In the weeks leading up to City Council’s passage of the new sweetened drinks tax, the debate over the tax was getting heated.
So heated, in fact, that Mayor Jim Kenney’s chief of staff decided to help send activists from ACTION United to “corner” City Councilwoman Maria Quinones Sanchez, who opposed the tax.
“Have we made any progress on getting them to deliver statement to Maria to pledge not take soda $$$?” wrote Jane Slusser, Kenney’s chief of staff, in a May 11 email to a consultant working with the activists. “There is an event tomorrow where we know she’ll be and could corner her out in front with cameras.”
City&StatePA broke the story after obtaining the email through a Right-to-Know request.
Kenney wasn’t aware of their plot, a spokeswoman said.
The mayor issued a statement Thursday defending his staff’s intentions.
“While I believe it was fair for my staff to draw attention to the soda industry’s attempts to buy votes, I understand how you could look back now and say that their methods were aggressive,” the statement reads.
“At the time, it probably seemed like a drop in the bucket compared to what the soda industry and their allies were orchestrating. But, looking back,we agree, no matter the circumstances, taking the high road is always the right thing to do.What’s important now is that we focus on ensuring the tax benefits as many of our pre-k babies and neighborhoods as possible. They have already waited for too long.”
ACTION United didn’t corner Quinones-Sanchez on May 12, when she attendeda City Hall news conference for Kenney to sign an executive order for the Language Access Philly program. Butthey did storm her offices four days later.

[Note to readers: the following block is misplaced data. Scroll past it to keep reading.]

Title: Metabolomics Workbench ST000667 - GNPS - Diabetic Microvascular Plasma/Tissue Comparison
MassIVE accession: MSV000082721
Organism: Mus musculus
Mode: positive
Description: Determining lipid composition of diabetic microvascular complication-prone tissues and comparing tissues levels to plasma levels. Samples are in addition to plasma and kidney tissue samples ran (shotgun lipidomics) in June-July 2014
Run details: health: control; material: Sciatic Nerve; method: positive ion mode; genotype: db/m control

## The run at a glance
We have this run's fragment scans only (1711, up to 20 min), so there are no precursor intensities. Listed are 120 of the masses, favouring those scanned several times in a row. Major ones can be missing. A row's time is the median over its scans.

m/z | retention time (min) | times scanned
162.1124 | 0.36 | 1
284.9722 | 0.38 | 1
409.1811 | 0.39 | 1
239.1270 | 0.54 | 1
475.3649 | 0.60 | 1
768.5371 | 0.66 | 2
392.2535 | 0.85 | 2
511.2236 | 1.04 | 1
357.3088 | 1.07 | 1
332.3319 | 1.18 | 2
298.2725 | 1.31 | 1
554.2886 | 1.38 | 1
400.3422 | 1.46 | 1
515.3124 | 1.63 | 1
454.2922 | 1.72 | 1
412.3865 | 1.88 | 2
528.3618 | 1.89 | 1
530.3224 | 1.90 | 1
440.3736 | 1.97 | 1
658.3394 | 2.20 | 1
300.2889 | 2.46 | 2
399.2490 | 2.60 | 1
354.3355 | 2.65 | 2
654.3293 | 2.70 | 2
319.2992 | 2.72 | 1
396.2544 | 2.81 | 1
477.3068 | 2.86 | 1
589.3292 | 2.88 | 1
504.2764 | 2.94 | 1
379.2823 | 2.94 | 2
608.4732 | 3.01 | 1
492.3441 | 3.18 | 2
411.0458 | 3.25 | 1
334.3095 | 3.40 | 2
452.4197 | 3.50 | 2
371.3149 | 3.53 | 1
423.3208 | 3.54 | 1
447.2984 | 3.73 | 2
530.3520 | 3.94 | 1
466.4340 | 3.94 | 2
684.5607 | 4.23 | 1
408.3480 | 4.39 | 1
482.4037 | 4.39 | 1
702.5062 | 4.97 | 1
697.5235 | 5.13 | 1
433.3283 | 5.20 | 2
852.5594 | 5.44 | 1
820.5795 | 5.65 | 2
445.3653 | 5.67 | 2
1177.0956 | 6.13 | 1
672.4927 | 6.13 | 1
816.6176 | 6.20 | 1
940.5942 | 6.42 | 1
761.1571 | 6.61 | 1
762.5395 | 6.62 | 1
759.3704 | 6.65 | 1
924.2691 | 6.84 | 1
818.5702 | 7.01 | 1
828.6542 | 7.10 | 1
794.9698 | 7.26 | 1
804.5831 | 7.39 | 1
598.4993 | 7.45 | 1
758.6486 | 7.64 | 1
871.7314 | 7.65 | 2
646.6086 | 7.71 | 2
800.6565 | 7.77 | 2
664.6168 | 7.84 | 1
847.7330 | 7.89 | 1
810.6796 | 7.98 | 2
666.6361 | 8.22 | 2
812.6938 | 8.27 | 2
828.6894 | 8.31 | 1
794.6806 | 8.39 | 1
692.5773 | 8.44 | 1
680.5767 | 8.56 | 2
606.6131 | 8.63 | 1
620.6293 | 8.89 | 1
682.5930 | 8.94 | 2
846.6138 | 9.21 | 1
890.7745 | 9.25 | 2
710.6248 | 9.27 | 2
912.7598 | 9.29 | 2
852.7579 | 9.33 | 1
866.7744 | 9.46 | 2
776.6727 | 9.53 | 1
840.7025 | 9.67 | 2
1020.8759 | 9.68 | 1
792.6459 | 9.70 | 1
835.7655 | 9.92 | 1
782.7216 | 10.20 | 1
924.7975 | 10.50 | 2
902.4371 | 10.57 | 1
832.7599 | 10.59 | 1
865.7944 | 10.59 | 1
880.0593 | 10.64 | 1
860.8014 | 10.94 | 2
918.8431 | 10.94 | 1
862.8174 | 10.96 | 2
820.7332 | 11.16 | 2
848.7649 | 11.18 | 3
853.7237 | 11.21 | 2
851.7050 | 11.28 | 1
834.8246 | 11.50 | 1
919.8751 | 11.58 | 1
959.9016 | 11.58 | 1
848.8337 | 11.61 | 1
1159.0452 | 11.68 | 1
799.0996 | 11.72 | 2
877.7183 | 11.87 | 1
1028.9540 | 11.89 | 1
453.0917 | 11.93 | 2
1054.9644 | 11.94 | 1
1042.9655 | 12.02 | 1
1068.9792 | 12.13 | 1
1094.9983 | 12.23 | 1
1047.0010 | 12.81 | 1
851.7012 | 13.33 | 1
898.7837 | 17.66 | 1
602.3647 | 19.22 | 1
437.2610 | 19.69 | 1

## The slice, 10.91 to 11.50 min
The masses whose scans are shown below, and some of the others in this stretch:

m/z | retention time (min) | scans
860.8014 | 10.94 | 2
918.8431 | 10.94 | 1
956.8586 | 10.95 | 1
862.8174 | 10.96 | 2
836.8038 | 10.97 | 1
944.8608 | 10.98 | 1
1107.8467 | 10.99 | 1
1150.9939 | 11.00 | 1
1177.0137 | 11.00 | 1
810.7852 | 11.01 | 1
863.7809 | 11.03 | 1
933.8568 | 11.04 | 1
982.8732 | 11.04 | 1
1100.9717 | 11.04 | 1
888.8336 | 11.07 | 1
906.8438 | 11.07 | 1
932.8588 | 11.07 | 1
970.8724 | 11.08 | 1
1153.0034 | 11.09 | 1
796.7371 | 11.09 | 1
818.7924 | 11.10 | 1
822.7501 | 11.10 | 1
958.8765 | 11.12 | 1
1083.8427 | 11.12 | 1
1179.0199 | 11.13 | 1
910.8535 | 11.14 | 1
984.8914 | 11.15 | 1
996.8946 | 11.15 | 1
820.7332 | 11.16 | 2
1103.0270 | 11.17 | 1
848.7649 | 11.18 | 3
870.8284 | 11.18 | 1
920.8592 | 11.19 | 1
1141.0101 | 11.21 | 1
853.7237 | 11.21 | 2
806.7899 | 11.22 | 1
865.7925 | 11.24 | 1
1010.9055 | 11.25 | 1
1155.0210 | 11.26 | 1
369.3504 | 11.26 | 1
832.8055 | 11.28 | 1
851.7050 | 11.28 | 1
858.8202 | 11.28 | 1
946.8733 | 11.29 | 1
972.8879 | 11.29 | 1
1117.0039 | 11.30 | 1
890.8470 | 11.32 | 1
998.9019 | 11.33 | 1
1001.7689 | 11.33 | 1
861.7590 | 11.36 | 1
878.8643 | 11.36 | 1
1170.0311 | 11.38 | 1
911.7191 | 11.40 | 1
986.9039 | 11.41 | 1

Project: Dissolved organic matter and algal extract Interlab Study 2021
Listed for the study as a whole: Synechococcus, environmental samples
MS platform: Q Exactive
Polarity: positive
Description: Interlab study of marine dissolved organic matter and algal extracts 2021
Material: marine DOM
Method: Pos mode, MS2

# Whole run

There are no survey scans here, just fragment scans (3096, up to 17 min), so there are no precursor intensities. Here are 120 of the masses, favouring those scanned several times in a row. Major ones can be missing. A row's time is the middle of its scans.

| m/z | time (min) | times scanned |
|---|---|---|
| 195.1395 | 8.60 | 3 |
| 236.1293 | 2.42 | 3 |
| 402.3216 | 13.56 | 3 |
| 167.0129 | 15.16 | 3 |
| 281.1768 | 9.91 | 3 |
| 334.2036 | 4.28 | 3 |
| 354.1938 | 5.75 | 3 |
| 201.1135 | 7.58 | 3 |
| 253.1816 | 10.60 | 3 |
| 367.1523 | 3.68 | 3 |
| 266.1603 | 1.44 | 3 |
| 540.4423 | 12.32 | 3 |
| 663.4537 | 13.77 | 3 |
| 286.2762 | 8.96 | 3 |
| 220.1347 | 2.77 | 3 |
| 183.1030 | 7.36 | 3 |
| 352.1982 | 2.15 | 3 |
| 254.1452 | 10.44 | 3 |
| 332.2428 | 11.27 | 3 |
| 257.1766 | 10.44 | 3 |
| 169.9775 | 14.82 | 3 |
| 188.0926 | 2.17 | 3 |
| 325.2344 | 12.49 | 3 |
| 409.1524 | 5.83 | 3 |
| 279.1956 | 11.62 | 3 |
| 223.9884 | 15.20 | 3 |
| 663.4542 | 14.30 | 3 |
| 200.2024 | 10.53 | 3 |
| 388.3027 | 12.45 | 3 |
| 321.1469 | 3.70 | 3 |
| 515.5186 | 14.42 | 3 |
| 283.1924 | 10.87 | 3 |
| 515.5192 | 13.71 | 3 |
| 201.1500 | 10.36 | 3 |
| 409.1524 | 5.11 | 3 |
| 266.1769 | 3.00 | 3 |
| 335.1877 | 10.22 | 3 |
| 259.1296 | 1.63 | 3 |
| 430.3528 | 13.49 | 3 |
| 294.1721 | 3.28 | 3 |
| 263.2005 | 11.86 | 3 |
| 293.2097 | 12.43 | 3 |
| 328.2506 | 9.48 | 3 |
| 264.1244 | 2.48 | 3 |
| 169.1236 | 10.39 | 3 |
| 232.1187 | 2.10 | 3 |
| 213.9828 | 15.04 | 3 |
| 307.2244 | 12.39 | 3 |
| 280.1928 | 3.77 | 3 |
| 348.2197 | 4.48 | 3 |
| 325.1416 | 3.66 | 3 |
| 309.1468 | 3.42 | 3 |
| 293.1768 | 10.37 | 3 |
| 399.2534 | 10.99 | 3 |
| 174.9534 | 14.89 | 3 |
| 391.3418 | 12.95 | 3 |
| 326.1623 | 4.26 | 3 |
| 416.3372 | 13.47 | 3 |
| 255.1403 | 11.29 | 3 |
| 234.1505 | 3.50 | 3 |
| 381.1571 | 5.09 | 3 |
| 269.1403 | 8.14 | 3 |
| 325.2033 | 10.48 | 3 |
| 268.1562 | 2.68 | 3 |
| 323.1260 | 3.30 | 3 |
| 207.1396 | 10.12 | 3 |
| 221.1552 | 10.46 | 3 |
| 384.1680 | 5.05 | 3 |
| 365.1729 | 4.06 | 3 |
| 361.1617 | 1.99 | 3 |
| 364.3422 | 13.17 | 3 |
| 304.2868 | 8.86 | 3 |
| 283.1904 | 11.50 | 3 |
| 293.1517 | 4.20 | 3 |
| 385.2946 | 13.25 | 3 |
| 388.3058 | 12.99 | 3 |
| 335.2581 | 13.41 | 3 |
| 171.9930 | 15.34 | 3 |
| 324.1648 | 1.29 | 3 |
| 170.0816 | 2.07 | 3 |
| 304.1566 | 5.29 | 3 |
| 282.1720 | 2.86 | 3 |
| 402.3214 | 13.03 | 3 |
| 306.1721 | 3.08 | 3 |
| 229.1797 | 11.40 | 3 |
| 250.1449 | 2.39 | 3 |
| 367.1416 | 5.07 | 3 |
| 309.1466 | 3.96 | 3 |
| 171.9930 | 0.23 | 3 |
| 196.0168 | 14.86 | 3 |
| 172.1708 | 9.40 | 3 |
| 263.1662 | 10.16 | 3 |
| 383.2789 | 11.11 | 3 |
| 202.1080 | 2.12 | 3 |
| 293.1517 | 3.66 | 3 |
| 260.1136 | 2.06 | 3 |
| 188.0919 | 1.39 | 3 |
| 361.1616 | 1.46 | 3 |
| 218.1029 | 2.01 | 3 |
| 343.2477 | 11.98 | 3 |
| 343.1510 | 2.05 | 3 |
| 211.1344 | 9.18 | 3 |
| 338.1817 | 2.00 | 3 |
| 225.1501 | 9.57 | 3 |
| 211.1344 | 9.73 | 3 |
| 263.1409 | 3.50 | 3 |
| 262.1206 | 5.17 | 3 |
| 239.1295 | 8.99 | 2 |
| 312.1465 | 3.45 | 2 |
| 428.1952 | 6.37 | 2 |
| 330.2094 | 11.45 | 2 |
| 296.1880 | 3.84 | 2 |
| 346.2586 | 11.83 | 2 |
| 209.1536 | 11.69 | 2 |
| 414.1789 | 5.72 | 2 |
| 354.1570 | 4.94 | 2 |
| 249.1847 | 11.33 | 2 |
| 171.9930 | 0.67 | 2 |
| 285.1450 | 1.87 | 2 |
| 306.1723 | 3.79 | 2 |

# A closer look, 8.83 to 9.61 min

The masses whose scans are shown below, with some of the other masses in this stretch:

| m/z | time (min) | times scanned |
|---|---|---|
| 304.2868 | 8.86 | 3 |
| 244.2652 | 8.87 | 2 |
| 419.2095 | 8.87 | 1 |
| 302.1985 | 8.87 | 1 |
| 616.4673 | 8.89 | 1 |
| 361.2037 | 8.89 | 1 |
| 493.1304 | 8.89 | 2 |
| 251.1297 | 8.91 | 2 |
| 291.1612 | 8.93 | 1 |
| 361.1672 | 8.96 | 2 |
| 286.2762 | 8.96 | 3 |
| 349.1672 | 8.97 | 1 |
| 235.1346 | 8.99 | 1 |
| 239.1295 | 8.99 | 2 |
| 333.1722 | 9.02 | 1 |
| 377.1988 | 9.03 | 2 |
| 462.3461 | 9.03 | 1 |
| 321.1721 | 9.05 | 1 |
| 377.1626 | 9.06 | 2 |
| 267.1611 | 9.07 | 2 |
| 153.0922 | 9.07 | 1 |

The organization didn’t respond to requests for comment,
Quinones-Sanchez called the tactics “disrespectful.”
“Today it’s me, tomorrow it will be another one of my colleagues if they don’t fall in line,” she said. “I’m more disappointed that he still hasn’t apologized and just thinks it’s campaign theatrics.”
Quinones-Sanchez stressed that she supports the initiatives the soda tax is supposed to fund — universal pre-K, the Rebuild program,and community schools.
“I agreed with the initiative. I disagreed with the funding mechanism. That should not make me the target of an ambush,” she said. “Tactics like embarrassing a councilwoman are not a policy debate.”
David Thornburgh, executive director of good government nonprofit Committee of Seventy, said he couldn’t recall hearing of such a tactic being used before, but said it didn’t surprise him.
“The mayor wants to get stuff done,” he said. “Sometimes his staff wants to get stuff done even more eagerly than he does. It’s more about the political style that the mayor and his folks employ, and how that’s perceived by the people that they want to influence.”
The 1.5 cent-per-ounce tax on sweetened drinks is set to take effect Jan. 1.
However, it still hinges on how a city judge rules on a lawsuit filed by the American Beverage Association to stop the tax.
A decision on the suit is expected before the end of the year. Regardless of whether the tax is halted or goes into effect, the losing side is expected to appeal the verdict.